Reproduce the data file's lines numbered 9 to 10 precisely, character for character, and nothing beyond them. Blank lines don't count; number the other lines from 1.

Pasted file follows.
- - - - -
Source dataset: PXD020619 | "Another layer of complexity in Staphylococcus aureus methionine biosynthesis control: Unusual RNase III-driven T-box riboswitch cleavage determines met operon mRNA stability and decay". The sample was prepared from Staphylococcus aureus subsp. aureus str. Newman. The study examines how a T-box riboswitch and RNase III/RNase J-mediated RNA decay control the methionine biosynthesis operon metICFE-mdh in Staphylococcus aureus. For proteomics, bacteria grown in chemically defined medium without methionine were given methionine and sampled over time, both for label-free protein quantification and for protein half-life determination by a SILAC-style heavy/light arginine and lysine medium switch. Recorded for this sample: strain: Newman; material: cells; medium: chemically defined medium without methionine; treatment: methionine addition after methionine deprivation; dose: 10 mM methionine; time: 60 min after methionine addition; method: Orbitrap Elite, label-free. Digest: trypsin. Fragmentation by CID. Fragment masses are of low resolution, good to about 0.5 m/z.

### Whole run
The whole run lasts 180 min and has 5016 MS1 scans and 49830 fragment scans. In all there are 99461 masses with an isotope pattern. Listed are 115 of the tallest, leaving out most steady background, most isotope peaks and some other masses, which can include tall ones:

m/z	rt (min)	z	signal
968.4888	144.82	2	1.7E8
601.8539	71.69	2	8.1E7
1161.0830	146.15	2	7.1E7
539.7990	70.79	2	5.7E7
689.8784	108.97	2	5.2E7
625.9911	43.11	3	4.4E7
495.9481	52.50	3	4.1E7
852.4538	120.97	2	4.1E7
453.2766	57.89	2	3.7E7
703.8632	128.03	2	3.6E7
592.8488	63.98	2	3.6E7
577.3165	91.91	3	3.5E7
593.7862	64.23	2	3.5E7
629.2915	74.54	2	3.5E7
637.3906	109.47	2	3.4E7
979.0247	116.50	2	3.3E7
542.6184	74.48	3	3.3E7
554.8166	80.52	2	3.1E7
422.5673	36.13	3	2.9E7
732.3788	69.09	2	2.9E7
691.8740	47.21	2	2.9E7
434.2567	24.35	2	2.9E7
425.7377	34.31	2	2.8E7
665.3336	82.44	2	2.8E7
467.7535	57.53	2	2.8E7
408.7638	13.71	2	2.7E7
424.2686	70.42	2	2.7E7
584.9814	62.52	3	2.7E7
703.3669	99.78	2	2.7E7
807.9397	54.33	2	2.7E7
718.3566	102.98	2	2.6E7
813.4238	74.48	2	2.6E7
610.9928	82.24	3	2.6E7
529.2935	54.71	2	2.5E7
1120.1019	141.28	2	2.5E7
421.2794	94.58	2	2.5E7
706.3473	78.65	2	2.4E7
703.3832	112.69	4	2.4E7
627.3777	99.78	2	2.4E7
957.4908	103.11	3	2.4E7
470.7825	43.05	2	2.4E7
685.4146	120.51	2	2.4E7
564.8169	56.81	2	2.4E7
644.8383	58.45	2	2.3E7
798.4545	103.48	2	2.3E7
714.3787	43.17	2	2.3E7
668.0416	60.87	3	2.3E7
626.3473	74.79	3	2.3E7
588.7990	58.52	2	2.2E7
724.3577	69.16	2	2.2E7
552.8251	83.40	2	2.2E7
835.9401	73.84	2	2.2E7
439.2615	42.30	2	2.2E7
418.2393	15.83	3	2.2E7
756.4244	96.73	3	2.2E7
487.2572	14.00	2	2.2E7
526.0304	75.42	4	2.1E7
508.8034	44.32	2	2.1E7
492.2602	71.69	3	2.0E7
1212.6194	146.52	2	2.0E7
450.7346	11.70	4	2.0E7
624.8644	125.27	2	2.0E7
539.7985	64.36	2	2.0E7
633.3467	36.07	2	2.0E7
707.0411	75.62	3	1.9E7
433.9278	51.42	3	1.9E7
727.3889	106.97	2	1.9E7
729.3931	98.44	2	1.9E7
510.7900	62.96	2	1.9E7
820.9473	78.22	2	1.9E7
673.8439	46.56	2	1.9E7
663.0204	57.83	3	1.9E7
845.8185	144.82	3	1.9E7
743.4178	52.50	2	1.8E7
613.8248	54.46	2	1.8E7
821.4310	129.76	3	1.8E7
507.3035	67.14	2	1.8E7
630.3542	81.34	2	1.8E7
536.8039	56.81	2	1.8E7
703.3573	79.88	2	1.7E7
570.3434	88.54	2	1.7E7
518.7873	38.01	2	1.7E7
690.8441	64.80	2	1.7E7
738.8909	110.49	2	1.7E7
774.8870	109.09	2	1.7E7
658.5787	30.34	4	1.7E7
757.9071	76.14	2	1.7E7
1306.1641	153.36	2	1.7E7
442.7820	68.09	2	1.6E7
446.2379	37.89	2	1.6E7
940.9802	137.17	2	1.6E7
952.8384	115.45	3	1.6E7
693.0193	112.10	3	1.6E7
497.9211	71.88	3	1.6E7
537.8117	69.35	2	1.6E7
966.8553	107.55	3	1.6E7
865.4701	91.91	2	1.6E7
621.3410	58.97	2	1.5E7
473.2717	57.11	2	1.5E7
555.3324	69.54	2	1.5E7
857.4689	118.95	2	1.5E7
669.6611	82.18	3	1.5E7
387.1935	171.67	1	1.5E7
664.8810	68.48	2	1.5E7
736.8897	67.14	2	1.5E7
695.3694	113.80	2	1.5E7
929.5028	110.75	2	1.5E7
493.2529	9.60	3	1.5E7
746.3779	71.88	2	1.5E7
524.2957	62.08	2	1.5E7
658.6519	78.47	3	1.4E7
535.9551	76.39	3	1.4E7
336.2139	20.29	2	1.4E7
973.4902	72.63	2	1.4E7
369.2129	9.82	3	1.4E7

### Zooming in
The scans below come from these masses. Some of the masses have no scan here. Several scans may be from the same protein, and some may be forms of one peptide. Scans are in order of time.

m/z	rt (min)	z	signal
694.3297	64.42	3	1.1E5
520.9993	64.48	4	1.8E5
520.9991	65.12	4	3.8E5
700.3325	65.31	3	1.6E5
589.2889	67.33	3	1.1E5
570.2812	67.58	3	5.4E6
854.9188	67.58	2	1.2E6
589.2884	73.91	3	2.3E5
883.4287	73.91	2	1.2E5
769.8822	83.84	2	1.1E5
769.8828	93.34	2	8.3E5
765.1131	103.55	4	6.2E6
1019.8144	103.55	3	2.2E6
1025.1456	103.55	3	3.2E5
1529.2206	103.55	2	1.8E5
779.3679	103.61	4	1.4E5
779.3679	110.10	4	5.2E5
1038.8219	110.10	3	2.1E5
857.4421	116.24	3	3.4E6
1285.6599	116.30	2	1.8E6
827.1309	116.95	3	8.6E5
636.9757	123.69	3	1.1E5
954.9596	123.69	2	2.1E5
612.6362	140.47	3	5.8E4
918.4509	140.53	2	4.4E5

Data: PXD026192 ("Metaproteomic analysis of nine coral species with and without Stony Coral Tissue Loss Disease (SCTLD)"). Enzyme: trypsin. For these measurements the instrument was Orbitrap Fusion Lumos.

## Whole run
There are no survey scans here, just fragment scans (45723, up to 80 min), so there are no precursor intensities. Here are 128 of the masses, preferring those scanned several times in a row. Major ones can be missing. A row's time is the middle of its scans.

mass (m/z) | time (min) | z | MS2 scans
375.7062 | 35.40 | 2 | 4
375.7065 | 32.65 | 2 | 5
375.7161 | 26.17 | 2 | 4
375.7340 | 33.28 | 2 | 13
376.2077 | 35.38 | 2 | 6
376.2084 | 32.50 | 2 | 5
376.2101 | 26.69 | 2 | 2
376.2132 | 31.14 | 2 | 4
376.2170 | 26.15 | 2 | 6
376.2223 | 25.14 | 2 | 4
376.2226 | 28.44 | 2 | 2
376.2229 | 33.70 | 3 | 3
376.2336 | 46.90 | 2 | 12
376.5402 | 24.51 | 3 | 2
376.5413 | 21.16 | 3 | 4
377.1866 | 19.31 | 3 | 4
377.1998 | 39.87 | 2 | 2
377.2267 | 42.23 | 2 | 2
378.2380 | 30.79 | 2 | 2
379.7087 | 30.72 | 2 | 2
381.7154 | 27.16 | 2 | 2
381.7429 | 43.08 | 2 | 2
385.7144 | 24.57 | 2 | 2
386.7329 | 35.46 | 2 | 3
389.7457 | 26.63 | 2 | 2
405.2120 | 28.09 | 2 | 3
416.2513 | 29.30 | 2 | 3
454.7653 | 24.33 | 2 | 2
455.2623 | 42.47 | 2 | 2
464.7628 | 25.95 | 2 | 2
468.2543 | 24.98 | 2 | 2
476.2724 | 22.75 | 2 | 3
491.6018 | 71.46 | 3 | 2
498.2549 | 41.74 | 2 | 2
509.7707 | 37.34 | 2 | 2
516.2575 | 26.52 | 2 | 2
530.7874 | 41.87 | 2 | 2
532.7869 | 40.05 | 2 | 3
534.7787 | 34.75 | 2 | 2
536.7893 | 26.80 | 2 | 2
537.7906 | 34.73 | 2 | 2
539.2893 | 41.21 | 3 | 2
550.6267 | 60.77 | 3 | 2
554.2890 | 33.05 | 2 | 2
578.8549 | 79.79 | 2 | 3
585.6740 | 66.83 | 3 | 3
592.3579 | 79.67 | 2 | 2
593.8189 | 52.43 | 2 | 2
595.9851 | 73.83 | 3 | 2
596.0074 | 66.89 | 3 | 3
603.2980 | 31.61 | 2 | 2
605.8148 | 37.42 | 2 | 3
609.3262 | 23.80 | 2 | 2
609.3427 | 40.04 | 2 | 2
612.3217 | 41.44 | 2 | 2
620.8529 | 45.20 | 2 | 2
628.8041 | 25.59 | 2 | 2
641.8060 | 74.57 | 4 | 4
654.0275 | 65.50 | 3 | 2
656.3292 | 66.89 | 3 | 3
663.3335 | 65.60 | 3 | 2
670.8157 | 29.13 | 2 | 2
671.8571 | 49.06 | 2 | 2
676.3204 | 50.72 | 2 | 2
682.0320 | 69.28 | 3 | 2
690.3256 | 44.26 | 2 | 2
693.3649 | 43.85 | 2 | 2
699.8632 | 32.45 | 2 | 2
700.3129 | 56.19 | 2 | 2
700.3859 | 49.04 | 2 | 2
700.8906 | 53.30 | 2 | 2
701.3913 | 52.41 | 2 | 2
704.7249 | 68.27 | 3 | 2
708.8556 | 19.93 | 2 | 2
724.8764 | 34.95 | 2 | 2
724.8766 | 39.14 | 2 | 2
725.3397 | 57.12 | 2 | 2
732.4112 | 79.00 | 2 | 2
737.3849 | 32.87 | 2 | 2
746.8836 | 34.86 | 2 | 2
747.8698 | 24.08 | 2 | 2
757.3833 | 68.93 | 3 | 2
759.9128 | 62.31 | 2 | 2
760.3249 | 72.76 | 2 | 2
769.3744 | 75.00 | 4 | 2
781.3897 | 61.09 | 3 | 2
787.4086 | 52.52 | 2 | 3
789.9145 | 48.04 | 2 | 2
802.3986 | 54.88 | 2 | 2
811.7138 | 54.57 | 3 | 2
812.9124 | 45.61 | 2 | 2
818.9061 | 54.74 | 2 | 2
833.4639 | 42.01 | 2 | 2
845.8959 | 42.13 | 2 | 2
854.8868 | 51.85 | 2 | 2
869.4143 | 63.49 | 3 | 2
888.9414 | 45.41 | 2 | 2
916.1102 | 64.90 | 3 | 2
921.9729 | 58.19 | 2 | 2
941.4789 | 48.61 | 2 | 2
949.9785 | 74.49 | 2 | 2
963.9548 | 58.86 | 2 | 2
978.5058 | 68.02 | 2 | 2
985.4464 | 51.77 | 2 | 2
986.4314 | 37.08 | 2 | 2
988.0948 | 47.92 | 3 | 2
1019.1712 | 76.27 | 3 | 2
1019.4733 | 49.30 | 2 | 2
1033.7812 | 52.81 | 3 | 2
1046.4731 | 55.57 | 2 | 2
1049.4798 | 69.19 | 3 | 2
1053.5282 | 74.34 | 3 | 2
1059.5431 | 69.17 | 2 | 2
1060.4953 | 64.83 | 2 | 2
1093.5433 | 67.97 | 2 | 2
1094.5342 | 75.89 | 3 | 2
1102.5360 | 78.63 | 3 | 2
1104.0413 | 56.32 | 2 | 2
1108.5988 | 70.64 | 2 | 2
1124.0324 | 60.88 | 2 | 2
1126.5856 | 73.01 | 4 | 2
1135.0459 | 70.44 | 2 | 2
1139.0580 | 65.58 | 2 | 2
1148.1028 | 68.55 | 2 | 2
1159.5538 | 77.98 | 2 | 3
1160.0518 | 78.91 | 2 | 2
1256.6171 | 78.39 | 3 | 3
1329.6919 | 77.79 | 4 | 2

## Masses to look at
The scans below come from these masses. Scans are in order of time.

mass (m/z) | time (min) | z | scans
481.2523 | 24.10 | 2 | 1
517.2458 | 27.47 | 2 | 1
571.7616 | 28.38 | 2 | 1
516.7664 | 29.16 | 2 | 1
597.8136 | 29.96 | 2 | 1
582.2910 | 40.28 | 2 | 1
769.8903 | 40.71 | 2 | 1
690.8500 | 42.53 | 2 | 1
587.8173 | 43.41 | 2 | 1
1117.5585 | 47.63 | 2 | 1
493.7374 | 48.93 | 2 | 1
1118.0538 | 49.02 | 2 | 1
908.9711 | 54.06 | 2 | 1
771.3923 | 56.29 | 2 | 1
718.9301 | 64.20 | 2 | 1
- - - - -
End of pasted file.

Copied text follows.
689.8784	108.97	2	5.2E7
625.9911	43.11	3	4.4E7